City Sights: Finding the science-art in New York area art exhibitions
By Julia Buntaine, Editor-in-Chief
"The View from Nowhere, " an evening of dance and conversation featuring the performance "Bluemarble"
"You develop an instant global consciousness, a people orientation, an intense dissatisfaction with the state of the world, and a compulsion to do something about it. From out there on the moon, international politics look so petty."
-Edgar Mitchell (Apollo 14)
While the focus of all aspiring astronauts is up and out, one of the first things that happens after achieving orbit is looking down and seeing the Earth below. The 'overview effect' is defined as the cognitive shift in awareness of the self and of one's understanding of human nature when viewing the Earth from space. This effect was the subject of the dance performance "Bluemarble" as part of "The View From Nowhere" evening at Hunter College this September 3rd.
Gyrating, turning, circling, repeating, falling, spreading, and squeezing were all forces propelling dancers, who both fought and submitted to the movement of their narrative. A thumping, tonal, anonymous score accompanied them intermittently, often resembling a slow heartbeat. While at first the dancers appeared to not be influenced by each other's presence or movement, much of the latter half the performance was a constantly shifting counterbalance between the two, as if they had worked towards an imperfect synchrony.
In the dancer's attempt to reflect on the planet Earth from their metaphorical spacial distance, vocals entered the performance in repeating, circular patterns. "Who, who, where, who, what, when, what, what, what, who, who, why, why, why, why, where, why, why, why" were uttered by both together or separately, falling in and out of sync - the 'big questions' that define the driving forces of humanity. Next came the naming of countries in a similar repetitive manner, as if the dancers were alien catalogers trying to gain an understanding of Earth's organizational structure. All the while circling opposite one another, there were moments where each fell silent and explored more figural, gestural, and symbolic aspects of movement.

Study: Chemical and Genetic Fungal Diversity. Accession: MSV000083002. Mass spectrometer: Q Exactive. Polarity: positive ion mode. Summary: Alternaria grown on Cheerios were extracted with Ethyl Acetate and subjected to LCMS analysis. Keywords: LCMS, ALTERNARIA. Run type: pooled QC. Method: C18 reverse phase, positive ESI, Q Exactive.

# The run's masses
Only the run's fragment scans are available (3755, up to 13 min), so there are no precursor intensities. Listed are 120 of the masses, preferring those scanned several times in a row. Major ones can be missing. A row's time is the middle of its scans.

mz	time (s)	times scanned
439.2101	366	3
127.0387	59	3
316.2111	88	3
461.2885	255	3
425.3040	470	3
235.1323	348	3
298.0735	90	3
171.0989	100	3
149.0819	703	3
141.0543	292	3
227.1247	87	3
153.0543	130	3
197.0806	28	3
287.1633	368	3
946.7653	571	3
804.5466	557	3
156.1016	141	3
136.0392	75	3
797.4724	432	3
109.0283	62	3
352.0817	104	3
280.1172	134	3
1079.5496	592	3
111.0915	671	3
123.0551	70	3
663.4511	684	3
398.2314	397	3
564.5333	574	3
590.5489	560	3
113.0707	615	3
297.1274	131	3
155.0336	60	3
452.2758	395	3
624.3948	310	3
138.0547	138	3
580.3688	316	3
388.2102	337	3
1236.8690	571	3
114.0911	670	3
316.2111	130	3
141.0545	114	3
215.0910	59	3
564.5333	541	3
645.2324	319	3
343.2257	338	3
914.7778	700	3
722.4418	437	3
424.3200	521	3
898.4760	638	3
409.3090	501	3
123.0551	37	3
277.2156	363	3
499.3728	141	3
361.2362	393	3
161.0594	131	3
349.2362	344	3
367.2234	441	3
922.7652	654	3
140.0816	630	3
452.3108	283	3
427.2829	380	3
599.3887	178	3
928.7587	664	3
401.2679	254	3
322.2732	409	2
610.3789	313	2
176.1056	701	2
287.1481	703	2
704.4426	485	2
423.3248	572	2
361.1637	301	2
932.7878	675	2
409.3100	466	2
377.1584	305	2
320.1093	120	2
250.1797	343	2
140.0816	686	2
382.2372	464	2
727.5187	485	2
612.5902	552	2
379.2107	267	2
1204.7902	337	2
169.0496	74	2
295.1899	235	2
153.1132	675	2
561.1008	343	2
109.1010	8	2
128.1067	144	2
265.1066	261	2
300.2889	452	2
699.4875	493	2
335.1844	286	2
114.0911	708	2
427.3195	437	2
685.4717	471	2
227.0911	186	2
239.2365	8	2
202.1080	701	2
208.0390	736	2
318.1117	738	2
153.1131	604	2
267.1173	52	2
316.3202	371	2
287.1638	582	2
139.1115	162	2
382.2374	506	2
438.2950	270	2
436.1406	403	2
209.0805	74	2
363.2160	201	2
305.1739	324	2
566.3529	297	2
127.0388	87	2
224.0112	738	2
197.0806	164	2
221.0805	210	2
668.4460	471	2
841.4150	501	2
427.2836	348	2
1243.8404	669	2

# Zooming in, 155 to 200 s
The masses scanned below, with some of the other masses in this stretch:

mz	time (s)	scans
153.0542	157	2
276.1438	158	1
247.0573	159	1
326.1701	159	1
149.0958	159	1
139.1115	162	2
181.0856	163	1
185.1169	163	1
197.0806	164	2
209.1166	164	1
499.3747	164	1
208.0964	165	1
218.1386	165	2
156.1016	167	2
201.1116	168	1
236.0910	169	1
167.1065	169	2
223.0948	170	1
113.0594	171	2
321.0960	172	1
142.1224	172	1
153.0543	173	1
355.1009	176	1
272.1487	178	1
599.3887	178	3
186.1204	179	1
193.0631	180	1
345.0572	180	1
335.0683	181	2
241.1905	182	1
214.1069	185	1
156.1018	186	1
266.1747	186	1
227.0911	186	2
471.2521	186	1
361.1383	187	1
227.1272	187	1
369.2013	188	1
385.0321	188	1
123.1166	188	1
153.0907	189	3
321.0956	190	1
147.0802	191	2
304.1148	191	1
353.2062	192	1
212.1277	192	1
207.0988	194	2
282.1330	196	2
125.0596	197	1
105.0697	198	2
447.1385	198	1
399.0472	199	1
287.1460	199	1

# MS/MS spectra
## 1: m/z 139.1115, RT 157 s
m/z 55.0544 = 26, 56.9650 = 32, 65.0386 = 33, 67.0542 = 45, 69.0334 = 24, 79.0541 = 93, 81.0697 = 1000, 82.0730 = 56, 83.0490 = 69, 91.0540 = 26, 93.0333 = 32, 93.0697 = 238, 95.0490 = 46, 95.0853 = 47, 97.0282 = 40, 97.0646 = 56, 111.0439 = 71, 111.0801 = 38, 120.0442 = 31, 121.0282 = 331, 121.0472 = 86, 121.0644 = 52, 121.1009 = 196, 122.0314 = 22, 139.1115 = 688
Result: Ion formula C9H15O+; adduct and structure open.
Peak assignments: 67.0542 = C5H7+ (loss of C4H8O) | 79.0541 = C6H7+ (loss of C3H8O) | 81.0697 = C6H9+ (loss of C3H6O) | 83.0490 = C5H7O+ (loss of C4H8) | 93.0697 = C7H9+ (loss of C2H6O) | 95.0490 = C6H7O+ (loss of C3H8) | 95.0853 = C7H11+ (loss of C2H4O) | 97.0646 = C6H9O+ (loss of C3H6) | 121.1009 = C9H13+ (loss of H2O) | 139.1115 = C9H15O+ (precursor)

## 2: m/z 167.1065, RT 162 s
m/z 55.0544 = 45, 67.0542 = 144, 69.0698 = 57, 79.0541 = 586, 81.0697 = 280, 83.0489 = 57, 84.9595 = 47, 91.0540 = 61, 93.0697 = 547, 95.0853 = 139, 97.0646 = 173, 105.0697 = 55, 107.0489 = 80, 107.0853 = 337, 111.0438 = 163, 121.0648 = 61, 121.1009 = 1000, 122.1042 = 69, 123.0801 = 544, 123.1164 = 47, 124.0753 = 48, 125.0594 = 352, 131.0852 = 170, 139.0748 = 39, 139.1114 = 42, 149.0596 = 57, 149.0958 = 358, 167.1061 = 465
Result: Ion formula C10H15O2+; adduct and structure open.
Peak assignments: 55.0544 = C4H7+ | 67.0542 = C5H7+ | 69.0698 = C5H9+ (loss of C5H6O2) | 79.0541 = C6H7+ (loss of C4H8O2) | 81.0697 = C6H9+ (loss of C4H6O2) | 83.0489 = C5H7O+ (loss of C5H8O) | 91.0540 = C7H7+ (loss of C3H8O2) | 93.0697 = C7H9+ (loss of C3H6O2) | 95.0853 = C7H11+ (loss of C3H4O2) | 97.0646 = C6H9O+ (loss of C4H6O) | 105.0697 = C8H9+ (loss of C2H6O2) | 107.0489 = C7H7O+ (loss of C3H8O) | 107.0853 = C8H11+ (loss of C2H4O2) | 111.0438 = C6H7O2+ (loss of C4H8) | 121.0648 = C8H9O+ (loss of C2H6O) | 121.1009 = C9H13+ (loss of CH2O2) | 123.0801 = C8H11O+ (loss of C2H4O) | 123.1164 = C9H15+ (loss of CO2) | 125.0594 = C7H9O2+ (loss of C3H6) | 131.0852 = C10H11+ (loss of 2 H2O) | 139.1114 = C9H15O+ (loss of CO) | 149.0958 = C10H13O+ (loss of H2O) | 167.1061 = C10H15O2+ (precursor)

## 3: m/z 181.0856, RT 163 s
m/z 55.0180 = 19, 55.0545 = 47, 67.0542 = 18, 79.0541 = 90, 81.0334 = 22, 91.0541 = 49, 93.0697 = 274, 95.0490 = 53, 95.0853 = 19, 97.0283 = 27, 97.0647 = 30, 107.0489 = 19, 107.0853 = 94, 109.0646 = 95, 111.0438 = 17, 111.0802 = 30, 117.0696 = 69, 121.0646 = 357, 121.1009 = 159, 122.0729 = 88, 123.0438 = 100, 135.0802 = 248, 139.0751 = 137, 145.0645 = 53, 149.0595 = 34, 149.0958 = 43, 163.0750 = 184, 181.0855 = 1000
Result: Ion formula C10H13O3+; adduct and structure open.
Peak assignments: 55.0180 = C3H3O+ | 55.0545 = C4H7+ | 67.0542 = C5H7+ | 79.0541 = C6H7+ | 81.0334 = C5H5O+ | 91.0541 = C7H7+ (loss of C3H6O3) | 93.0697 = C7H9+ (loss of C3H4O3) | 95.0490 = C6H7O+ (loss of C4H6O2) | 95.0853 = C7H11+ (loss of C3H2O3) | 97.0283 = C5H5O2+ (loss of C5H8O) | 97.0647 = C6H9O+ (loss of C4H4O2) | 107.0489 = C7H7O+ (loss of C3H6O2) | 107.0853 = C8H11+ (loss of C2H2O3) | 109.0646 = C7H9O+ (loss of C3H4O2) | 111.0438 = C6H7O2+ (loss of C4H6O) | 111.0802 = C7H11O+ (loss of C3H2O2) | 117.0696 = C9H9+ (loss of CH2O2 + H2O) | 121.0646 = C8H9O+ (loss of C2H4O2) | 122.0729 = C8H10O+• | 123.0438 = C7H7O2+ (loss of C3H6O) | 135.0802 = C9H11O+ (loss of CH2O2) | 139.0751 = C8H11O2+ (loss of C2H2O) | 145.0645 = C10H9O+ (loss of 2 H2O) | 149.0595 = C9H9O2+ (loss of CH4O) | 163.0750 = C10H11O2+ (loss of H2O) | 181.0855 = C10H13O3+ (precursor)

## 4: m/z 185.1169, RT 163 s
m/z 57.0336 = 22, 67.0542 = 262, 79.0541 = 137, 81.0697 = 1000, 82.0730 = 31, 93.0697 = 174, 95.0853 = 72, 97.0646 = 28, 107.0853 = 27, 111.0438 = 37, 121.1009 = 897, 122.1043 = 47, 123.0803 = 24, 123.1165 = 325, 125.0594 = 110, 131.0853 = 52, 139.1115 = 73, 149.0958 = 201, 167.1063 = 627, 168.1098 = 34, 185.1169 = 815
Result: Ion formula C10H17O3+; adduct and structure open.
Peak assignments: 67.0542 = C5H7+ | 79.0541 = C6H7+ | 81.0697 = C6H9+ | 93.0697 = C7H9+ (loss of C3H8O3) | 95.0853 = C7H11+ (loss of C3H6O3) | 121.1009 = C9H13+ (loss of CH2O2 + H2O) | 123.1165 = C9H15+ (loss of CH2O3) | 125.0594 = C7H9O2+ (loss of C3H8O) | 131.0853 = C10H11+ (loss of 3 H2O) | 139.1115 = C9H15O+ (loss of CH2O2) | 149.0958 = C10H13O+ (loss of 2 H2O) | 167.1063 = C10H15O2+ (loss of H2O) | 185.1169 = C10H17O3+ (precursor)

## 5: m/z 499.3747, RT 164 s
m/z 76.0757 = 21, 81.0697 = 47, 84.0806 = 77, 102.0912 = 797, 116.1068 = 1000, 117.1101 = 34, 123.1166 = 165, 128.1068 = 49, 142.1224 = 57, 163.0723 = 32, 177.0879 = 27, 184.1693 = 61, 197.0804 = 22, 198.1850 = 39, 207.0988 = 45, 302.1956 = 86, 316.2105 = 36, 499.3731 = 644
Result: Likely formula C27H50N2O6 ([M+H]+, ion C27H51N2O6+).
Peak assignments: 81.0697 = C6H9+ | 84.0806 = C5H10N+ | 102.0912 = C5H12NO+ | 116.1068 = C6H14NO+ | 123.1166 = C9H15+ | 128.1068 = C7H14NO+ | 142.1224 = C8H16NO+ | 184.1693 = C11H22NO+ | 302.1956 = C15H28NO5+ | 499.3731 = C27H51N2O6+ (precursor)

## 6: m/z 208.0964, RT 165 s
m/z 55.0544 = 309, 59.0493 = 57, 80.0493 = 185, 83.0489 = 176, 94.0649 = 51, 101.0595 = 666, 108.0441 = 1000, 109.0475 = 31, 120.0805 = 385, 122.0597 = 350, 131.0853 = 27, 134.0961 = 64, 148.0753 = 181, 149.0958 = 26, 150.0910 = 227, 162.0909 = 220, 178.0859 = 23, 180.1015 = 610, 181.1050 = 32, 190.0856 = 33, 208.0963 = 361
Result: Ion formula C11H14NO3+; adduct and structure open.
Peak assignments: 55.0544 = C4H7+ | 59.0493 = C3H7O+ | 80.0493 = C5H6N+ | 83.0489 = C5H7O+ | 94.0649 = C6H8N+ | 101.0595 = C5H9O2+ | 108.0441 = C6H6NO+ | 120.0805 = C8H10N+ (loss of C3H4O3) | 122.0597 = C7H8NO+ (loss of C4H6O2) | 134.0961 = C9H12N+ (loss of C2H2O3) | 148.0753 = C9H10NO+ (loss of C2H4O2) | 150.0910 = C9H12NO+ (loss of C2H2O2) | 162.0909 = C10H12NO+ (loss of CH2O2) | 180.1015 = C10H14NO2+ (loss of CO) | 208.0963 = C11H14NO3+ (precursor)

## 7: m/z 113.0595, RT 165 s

One wonderful moment came when the performers stopped still and the male dancer appeared to be struggling to breath - or talk - or breath - or talk - it was unclear at first but evolved as guttural bursts of breath, spit, and sound culminating in the appearance and throwing of a side-stage stash of beach balls which were subsequently moved around the audience's feet. Circling the beach balls left at the center the dancers became electrons in an atom, or planets around a star.
While the ability to get across deeply complex notions such as the overview effect is arguably too specific and complex an idea for the medium of dance, the performance inarguably sparked audience reflections on the Earth, what it is to be human, and how we relate to one another. And what is one of the most basic aspects of our human lives? The presence of the sun. "Bluemarble" ended in the pitch dark with the dancers repeating - almost singing in praise - "Sun, sun, sun, sun, sun, sun, sun, sun," and rarely have I felt so fundamentally human as I did at that moment.
The dancers: Julian Barnett & Jocelyn Tobias
The choreographer: Julian Barnett
The project director: Sara Camnasio
The creative director: Maura Donohue
The lighting, sound design, and tech: Tian Rotteveel &
Angelia Lianzo, Luis Grande, Henry Ellison & Josh Leslierandal
All photos taken by Julia Buntaine.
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